Skip to main content Skip to Search Box
Summary Article: VADUZ from Capital Cities around the World: An Encyclopedia of Geography, History, and Culture

Vaduz is the capital and second-largest urban settlement, in the Principality of Liechtenstein, a tiny landlocked country in Central Europe that is bordered by Austria and Switzerland. It is located in the west of the country on the right (east) bank of the Rhine River, just south of Schaan, the largest settlement in the country (population 5,800). With only about 5,300 inhabitants (2009), Vaduz is, like Schaan, more of a town than a city. Liechtenstein itself has only about 36,000 inhabitants.

Historical Overview

Vaduz was probably founded in the 13th century by the counts of Werdenberg, at the time a county of the Holy Roman Empire that covered what is today Liechtenstein and adjoining parts of Austria and Switzerland. A castle existed there in 1322, which was sacked by the Swiss in 1499 during the Swabian War. Liechtenstein itself began with the Liechtenstein family of Austria which was able to purchase the land in 1699 and in 1712 in order to be eligible for a seat in the Diet, the Reichstag, that is, the general assembly of the Holy Roman Empire. On January 23, 1719, Charles VI, the Holy Roman Emperor, decreed that this purchased land (now 6.7 square miles; 17.3 sq km) shall henceforth be Liechtenstein, a sovereign state within the Empire. It took some 120 years after that date for any one of the Princes of Liechtenstein to set foot in their new principality.

Major Landmarks

The main landmark of Vaduz is the picturesque Vaduz Castle that sits high on a hill within the town limits and can be seen from almost anywhere within the town. Construction began in the 12th century and was incremental afterwards. It was purchased by the Liechtenstein family in 1712 and has been the home of the reigning prince of Liechtenstein and his family since 1938. Other family members have resided in the castle as well, perhaps accounting for the many additions that have been made to the structure over the centuries and renovations. Other landmarks in Vaduz are the Roman Catholic Cathedral of St. Florin constructed in 1874, the Government House, City Hall, The National Art Gallery, and the National Museum.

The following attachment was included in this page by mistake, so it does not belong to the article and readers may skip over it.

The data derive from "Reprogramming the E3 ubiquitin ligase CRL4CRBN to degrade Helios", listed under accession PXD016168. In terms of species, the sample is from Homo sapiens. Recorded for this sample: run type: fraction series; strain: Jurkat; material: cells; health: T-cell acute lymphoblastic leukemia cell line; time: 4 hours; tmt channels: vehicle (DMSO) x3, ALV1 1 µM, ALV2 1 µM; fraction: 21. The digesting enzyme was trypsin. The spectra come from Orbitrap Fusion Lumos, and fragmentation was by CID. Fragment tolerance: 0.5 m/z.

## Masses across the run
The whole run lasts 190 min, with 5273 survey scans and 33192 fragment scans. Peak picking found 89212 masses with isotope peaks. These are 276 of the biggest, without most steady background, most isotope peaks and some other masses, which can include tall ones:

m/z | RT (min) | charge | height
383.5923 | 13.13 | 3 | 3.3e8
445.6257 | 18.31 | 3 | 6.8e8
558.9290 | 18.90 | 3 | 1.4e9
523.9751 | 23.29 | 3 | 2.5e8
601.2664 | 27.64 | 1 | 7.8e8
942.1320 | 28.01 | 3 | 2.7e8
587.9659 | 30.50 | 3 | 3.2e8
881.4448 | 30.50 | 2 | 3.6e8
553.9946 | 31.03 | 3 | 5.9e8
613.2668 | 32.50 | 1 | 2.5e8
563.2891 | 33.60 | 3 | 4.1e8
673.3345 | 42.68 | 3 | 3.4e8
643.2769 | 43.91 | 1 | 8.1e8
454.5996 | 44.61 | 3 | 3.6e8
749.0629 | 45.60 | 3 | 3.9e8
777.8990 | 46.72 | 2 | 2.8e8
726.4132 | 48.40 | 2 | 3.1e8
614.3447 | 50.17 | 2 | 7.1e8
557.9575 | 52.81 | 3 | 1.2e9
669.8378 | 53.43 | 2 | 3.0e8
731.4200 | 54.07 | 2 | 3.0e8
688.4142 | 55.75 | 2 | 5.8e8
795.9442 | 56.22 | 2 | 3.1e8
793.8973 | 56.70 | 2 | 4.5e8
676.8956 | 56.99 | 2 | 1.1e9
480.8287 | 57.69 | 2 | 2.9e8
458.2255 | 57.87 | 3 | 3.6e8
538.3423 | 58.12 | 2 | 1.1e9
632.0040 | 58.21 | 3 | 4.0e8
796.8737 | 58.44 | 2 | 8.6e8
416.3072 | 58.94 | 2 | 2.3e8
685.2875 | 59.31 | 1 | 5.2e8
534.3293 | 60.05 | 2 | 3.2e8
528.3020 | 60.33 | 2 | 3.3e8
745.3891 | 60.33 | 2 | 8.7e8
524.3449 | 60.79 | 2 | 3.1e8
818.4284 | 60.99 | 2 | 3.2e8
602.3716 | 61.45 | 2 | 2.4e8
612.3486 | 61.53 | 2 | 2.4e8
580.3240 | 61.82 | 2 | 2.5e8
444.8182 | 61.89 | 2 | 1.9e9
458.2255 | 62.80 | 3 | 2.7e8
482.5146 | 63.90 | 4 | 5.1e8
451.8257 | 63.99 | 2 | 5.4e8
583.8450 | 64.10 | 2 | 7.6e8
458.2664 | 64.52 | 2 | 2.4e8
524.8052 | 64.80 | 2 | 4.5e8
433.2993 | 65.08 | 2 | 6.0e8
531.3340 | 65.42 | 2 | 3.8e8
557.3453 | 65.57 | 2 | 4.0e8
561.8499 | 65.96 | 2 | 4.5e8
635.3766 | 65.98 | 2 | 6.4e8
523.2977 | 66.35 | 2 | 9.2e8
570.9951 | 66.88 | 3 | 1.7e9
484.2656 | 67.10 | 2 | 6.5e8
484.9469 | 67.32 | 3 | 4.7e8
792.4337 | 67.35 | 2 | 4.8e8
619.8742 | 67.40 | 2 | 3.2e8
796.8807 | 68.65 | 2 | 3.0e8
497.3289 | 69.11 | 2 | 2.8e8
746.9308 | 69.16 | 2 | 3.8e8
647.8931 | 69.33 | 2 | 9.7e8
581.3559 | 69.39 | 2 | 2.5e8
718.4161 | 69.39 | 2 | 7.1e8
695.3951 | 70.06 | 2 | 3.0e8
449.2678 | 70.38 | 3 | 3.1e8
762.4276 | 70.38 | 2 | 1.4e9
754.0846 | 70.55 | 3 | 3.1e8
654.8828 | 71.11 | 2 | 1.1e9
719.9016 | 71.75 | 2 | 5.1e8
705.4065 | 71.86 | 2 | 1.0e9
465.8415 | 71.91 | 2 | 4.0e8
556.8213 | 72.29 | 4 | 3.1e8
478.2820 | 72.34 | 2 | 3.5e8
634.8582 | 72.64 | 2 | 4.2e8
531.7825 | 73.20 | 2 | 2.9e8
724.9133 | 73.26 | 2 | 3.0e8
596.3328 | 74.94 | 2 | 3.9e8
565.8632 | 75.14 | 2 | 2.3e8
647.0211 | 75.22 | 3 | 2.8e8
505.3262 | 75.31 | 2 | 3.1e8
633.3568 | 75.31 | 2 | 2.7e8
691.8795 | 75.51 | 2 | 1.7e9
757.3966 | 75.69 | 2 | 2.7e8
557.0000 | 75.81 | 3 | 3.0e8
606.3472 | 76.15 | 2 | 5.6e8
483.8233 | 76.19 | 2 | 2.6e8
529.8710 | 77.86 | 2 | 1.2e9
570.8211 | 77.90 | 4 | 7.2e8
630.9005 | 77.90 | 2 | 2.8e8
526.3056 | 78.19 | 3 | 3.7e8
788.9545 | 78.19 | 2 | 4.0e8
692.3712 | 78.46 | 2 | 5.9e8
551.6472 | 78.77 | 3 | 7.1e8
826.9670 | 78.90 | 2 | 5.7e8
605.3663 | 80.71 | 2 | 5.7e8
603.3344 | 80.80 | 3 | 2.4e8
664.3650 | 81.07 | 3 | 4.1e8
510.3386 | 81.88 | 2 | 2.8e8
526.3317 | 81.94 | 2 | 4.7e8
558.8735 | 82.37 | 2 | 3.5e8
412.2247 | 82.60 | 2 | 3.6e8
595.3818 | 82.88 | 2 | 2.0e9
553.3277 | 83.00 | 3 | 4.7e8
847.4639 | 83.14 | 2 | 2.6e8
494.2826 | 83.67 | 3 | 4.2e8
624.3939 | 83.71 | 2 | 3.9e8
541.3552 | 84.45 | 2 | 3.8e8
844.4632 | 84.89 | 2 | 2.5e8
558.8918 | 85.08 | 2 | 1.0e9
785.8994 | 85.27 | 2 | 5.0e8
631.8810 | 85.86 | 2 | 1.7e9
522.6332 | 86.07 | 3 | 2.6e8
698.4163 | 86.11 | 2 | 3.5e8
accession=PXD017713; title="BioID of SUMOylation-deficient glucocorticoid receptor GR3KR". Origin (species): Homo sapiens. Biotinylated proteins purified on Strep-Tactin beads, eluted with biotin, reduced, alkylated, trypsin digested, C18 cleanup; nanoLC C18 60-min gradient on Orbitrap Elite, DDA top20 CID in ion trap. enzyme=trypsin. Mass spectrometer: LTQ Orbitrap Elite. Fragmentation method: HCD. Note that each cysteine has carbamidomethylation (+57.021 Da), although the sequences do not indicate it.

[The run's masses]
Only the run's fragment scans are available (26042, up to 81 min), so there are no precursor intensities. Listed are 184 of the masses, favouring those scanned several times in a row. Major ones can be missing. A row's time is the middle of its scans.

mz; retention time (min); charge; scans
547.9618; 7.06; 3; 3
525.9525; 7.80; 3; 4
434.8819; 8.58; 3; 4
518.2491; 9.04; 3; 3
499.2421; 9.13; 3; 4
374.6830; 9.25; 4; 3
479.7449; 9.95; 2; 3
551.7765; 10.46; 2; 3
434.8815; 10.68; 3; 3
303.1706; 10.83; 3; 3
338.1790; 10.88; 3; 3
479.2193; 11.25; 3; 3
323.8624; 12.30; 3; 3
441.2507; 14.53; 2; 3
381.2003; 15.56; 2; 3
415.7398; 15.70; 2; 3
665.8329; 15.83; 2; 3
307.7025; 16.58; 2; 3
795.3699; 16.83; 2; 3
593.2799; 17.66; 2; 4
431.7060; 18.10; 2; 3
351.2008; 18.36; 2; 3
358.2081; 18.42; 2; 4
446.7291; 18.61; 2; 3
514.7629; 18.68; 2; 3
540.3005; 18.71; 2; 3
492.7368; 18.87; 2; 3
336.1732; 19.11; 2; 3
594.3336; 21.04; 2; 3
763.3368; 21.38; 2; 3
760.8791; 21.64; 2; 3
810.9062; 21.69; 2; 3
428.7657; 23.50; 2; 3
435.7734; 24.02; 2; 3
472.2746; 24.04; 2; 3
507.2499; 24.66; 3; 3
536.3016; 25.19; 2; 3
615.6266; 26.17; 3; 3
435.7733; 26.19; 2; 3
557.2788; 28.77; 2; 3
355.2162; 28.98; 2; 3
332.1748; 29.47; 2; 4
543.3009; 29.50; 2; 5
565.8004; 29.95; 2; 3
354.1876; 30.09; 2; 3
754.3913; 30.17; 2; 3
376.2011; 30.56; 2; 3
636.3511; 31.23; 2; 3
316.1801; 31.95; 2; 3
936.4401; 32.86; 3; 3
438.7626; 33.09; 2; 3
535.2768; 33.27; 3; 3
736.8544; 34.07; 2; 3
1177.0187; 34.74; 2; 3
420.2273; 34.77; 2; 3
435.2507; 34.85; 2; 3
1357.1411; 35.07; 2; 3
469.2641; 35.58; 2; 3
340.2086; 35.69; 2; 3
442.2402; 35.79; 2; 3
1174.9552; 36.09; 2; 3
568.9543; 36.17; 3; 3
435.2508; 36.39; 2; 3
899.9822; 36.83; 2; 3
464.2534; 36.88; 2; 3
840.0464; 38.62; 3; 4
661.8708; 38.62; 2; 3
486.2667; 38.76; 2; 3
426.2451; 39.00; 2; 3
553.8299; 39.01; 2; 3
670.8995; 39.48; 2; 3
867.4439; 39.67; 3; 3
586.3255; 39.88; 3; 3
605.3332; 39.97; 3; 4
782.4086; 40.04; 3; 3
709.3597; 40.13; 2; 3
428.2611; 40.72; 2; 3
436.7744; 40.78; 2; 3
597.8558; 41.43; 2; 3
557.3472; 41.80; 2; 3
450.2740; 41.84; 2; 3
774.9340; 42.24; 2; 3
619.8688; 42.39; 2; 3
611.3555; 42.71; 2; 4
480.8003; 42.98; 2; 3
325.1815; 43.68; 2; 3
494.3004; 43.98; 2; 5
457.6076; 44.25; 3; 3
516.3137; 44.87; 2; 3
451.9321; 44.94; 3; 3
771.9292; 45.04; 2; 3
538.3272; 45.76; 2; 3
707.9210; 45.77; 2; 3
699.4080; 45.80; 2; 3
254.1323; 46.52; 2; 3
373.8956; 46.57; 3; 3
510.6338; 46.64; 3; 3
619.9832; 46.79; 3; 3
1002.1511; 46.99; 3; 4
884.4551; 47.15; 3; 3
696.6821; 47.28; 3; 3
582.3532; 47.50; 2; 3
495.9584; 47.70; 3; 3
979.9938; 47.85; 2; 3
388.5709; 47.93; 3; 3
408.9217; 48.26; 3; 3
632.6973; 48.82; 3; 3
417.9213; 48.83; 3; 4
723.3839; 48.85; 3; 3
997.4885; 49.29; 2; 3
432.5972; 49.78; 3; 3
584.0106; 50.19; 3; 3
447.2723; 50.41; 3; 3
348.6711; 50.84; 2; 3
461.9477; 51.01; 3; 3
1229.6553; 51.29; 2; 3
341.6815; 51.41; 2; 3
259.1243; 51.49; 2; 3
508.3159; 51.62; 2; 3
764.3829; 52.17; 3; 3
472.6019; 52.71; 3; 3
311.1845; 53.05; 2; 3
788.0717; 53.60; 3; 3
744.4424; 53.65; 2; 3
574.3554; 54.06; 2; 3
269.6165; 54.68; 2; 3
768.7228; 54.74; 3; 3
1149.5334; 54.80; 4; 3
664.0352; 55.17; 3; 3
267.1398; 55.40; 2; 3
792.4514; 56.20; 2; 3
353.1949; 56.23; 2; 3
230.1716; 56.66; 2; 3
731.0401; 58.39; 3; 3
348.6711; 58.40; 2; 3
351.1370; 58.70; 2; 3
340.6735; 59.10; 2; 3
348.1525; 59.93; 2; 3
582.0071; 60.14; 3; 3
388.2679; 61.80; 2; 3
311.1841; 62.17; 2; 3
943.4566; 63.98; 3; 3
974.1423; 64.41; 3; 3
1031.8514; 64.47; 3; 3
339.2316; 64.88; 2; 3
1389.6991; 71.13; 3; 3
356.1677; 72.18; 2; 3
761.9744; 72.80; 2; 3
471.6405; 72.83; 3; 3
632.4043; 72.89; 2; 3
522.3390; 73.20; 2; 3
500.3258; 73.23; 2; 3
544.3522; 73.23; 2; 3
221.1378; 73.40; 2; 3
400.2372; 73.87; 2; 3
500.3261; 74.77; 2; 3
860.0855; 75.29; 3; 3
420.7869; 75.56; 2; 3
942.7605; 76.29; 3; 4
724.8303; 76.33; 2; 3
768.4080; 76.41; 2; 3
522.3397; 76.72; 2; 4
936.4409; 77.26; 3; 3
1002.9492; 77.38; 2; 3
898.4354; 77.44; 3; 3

Culture and Society

Liechtenstein is a unitary parliamentary democracy and a constitutional monarchy ruled by the Liechtenstein family. The national language is German, with most people speaking the Alemanni dialect. More than three-quarters of the population is Roman Catholic. The economy is based on foreign tourism and on financial services. Liechtenstein has very low business taxes that attract foreign companies that wish to have an official registration address in the principality. The country is quite prosperous, even by the high standards of Europe, and ranks first or second in the world GDP per capital. Increasingly, the workforce of Liechtenstein is made up of foreigners, including many workers from Turkey.

Vaduz Castle overlooking the city of Vaduz.

(Bekaze/Dreamstime.com)

Further Reading
  • Beattie, David. Liechtenstein: A Modern History. I. B. Tauris London, 2004.
  • Eccardt, Thomas M. Secrets of the Seven Smallest States of Europe: Andorra, Liechtenstein, Luxembourg, Malta, Monaco, San Marino and Vatican City. Hippocrene Books New York, 2004.
  • Copyright 2013 by Roman Adrian Cybriwsky

    Related Credo Articles

    Full text Article Vaduz
    The Macmillan Encyclopedia

    47 08N 9 32E The capital of the principality of Liechtenstein. It is a tourist centre and its castle (restored 1905-16) is the residence of...

    Full text Article Vaduz
    Merriam-Webster's Geographical Dictionary

    \fä-düts\ Commune, of Liechtenstein, on right bank of the Upper Rhine ab. 50 mi. (80 km.) SE of Zürich, Switzerland; pop. (2001e)...

    Full text Article Liechtenstein, Principality of
    The Macmillan Encyclopedia

    A small country in central Europe, between Switzerland and Austria. Mountains rise from the Rhine Valley to heights of over 2500 m (8000...

    See more from Credo